I’m not much of a car guy, but I do enjoy a good drive on an open road and have at least a passing appreciation for a fine automobile. Of course, my beyond-humble Toyota Prius only offers so much in the way of driving thrills. A realistic racing game always sounded like a great way to scratch that driving itch, but they’re almost always just too involved and difficult for me.
But my colleague Jess Conditt described the Forza Horizon series as “the chill, microdosing cousin of Forza Motorsport, with festival vibes, ridiculous race tracks set in lush environments, and, of course, a virtual garage full of gorgeous vehicles” in her glowing preview of the game. I was sold, and so far Forza Horizon 5 has entirely lived up to the hype and praise it has received.
A big part of the reason why is that it’s the most approachable driving game I’ve ever tried. Take the ingenious “rewind button.” At first, I would push the accelerator to the floor and rarely let up, which made actually taking a turn without wiping out damn near impossible. But the rewind button let me try these difficult turns again without completely blowing the race I’m in or having to start the entire thing over again. I think that it helped me get better at the game significantly faster than I would have if I had to re-do a course every time I blew a turn. Without it, I’m pretty sure I would have given up on Forza Horizon 5 pretty quickly.
What I wanted out of Forza Horizon 5 was the ability to drive vintage and modern cars I’d never get a chance to own around a beautifully-rendered Mexican countryside, and the auto car-tuning feature was another thing that made this dream easy to achieve. For people who really want to dive into it, the game’s cars are extremely customizable — but I couldn’t be bothered to figure out exactly what anti-roll bars, tires, suspension systems and so on I needed to buy so my 2003 Volkswagen GTI R32 would keep up with the competition. (Note to Jess: GTI. Every. Time.)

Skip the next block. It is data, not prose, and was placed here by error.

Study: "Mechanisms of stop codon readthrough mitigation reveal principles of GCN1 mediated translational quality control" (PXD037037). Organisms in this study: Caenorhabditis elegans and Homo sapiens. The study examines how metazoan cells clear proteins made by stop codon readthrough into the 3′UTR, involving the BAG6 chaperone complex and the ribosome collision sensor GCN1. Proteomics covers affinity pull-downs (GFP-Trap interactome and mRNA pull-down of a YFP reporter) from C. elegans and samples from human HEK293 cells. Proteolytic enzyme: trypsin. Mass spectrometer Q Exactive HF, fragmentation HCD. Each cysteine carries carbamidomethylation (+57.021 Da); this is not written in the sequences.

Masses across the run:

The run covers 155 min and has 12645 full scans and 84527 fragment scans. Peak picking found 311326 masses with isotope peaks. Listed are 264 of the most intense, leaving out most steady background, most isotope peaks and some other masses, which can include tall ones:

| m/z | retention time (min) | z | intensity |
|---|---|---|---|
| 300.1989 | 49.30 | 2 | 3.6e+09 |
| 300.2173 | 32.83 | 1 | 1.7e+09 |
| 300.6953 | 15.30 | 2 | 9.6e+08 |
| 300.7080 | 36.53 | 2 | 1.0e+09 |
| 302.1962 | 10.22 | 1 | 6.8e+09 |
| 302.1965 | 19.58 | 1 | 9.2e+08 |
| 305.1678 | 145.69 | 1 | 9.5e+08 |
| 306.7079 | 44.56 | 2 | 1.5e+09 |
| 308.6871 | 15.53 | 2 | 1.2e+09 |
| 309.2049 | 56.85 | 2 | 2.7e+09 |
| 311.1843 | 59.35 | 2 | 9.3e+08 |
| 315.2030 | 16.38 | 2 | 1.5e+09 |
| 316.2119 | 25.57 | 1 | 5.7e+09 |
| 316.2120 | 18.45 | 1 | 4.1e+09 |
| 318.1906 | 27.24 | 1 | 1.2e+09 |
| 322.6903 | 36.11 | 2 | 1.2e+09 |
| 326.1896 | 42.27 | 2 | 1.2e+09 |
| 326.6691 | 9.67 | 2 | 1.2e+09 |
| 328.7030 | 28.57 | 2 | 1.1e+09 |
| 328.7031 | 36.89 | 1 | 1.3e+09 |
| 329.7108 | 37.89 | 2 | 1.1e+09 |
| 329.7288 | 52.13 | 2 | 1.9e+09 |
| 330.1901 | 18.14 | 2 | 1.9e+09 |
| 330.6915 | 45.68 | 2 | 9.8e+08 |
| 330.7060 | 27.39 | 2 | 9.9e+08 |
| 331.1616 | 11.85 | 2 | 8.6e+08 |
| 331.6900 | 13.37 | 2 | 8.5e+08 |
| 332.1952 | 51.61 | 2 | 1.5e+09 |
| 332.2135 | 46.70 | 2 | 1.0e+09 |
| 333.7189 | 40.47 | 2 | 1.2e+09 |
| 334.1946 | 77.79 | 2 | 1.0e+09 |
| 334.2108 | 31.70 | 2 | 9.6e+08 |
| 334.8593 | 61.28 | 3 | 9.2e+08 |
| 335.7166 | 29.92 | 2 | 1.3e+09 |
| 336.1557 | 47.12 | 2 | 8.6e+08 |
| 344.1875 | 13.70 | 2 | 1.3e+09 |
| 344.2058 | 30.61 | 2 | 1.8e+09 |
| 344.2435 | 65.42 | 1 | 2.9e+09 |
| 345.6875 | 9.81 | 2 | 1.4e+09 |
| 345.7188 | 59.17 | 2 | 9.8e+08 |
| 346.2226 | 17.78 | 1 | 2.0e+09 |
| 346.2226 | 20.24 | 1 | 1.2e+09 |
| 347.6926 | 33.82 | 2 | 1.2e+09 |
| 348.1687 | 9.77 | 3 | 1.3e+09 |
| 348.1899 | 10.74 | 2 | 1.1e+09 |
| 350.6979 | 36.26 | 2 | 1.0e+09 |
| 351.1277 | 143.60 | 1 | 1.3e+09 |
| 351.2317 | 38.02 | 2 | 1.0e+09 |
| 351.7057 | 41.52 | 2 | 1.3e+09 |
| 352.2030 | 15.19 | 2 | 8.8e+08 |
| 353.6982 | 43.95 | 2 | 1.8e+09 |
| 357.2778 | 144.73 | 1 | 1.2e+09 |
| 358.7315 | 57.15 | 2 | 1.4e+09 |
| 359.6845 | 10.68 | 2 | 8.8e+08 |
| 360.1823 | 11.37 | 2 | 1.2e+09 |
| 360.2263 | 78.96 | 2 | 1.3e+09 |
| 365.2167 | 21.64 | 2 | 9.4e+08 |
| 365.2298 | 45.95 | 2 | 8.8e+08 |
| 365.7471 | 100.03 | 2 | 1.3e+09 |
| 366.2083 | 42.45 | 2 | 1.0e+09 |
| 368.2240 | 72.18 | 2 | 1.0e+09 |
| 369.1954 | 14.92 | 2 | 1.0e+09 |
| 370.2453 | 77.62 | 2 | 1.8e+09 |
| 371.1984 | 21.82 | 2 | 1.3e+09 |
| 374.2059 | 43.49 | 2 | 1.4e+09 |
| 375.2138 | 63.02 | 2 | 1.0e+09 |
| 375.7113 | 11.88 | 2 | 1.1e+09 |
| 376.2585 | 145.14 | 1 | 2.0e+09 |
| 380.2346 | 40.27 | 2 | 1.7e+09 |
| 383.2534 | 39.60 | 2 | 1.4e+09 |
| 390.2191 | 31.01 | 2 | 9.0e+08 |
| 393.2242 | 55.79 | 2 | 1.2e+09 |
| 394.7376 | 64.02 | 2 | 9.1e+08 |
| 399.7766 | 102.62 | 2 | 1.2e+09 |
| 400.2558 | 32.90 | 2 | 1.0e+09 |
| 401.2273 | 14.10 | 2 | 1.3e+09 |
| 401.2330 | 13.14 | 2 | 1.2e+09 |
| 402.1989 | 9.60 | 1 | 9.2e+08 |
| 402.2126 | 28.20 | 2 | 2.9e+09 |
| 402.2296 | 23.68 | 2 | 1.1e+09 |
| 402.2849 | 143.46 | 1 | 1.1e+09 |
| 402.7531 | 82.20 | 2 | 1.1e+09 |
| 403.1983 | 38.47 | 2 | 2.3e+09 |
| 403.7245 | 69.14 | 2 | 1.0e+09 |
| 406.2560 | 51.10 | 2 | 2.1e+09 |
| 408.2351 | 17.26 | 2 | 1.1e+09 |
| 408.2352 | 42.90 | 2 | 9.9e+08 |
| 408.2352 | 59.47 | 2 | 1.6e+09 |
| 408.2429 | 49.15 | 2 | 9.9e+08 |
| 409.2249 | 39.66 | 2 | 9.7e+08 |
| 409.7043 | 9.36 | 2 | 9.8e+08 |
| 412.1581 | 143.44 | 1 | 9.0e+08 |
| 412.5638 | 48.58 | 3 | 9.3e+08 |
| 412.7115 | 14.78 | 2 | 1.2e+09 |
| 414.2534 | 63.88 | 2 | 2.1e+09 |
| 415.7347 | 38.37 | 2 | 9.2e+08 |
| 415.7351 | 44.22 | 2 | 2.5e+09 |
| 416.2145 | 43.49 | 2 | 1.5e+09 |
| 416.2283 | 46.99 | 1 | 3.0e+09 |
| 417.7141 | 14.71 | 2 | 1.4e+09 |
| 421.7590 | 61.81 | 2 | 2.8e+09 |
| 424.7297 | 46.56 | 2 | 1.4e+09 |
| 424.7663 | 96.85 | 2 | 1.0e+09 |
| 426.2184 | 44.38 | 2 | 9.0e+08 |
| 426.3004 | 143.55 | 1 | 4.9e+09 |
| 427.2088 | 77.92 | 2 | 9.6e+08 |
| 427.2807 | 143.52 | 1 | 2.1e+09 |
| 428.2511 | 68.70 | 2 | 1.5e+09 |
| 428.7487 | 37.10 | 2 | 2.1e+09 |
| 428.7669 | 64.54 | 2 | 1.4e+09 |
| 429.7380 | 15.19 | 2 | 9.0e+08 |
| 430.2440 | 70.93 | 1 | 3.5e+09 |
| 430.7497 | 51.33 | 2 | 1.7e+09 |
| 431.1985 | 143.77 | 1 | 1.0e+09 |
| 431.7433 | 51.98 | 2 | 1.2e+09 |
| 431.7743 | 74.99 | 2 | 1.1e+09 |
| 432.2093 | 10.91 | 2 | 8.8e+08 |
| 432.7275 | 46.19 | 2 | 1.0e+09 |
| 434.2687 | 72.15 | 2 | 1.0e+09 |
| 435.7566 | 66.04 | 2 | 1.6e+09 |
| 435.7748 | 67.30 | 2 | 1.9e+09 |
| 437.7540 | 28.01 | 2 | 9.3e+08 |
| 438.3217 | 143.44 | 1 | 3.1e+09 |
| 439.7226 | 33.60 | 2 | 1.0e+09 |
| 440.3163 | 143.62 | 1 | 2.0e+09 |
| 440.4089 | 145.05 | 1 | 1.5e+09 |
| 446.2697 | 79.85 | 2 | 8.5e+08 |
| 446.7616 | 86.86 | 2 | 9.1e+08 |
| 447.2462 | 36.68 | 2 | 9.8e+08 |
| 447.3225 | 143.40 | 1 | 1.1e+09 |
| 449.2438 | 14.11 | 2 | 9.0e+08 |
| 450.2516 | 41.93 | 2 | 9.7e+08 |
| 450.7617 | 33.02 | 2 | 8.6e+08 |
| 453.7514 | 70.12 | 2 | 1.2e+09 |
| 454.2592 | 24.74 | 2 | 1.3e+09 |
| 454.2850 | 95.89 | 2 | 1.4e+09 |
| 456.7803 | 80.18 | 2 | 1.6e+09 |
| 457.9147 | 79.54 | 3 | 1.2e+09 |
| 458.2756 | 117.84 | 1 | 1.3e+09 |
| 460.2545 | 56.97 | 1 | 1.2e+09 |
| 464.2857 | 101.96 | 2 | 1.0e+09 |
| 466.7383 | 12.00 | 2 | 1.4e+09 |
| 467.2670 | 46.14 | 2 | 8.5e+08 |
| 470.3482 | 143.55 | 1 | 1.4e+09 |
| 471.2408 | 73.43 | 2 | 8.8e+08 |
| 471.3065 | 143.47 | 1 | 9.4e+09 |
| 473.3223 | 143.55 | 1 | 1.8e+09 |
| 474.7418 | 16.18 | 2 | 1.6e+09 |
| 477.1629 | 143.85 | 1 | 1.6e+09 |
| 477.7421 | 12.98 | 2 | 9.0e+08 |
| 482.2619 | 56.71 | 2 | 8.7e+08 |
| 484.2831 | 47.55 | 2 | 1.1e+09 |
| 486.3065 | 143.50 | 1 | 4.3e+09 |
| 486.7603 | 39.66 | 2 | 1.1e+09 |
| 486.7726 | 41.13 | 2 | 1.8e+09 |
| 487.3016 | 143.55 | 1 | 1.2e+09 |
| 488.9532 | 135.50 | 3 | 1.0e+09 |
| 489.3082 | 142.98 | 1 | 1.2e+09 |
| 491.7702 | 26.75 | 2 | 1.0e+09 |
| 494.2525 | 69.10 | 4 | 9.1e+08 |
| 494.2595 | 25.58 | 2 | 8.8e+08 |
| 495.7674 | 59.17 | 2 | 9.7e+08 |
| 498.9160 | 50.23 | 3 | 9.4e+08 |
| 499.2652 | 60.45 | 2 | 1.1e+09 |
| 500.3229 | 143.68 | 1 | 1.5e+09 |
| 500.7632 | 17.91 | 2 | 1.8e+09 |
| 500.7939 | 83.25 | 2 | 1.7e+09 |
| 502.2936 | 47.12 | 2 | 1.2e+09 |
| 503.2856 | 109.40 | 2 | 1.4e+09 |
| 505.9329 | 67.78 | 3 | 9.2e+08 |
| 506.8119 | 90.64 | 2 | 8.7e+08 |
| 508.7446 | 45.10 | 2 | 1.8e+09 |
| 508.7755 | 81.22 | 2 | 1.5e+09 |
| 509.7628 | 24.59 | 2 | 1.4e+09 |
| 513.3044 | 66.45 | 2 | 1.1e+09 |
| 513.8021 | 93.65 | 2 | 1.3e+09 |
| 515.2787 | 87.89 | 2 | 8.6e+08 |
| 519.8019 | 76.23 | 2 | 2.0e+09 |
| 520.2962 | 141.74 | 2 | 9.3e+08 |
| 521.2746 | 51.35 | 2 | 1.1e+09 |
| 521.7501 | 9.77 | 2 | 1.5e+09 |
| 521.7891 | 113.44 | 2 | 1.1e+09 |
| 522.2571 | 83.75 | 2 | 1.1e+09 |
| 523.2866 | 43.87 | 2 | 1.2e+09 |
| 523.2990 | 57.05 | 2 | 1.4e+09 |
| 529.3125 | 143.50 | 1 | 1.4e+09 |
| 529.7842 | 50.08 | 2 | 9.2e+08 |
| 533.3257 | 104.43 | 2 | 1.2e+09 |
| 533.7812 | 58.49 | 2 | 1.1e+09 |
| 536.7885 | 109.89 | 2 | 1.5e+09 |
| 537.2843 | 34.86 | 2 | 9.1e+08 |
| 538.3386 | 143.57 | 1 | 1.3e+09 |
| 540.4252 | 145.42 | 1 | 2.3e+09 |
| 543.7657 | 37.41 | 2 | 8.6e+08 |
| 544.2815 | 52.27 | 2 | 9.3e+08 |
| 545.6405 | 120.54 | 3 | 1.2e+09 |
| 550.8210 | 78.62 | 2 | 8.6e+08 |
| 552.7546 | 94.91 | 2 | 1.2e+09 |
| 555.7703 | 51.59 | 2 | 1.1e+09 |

Fortunately, there’s an auto-upgrade feature that can level up your car to the top of various tiers (C isn’t as great as A, which isn’t as great as S1, for example). Of course, you’ll need to pay for the parts, but it’s worth the cost to max out your vehicles of choice without spending all day figuring out exactly what parts to buy.
In the frankly shocking amount of time I’ve poured into Forza Horizon 5 already, I’ve been delighted to find a game with the perfect blend of serious driving challenge and realism coupled with tools and design that make it extremely appealing to someone like me, who doesn’t have the time or desire to endlessly tweak their car for every race. It’s a lot more realistic than most arcade-style racers, but it’s definitely not so unforgiving as to be inaccessible to people who aren’t racing nerds.
Whether you’re a novice like me or someone more experienced with racing games, you’ll find a ton to keep you busy. Ultimately, Forza Horizon 5 isn’t wildly different from open-world adventure games — there’s a “story” you can follow and unlock different chapters as you go, and there’s also a huge variety of different challenges spread all over the map. I gravitated towards road racing events, but there’s a huge variety of different courses. Others might prefer going off-road, trying drag racing or competing in events to rack up trick points.
Regardless of how you like to play, it’s also a beautiful game; I was stunned by the variety of scenery across this little corner of Mexico I got to explore. Coupling that with events taking place at all different types of day and in different weather conditions and there’s always something new to see. I’ve only played it on the Xbox Series S on a 1080p TV — I’m hoping I can give it a go on a Series X or well-tuned gaming PC soon and see just how good it can look with the right hardware. But even on my more modest setup, I’m enjoying this game in a way I never expected.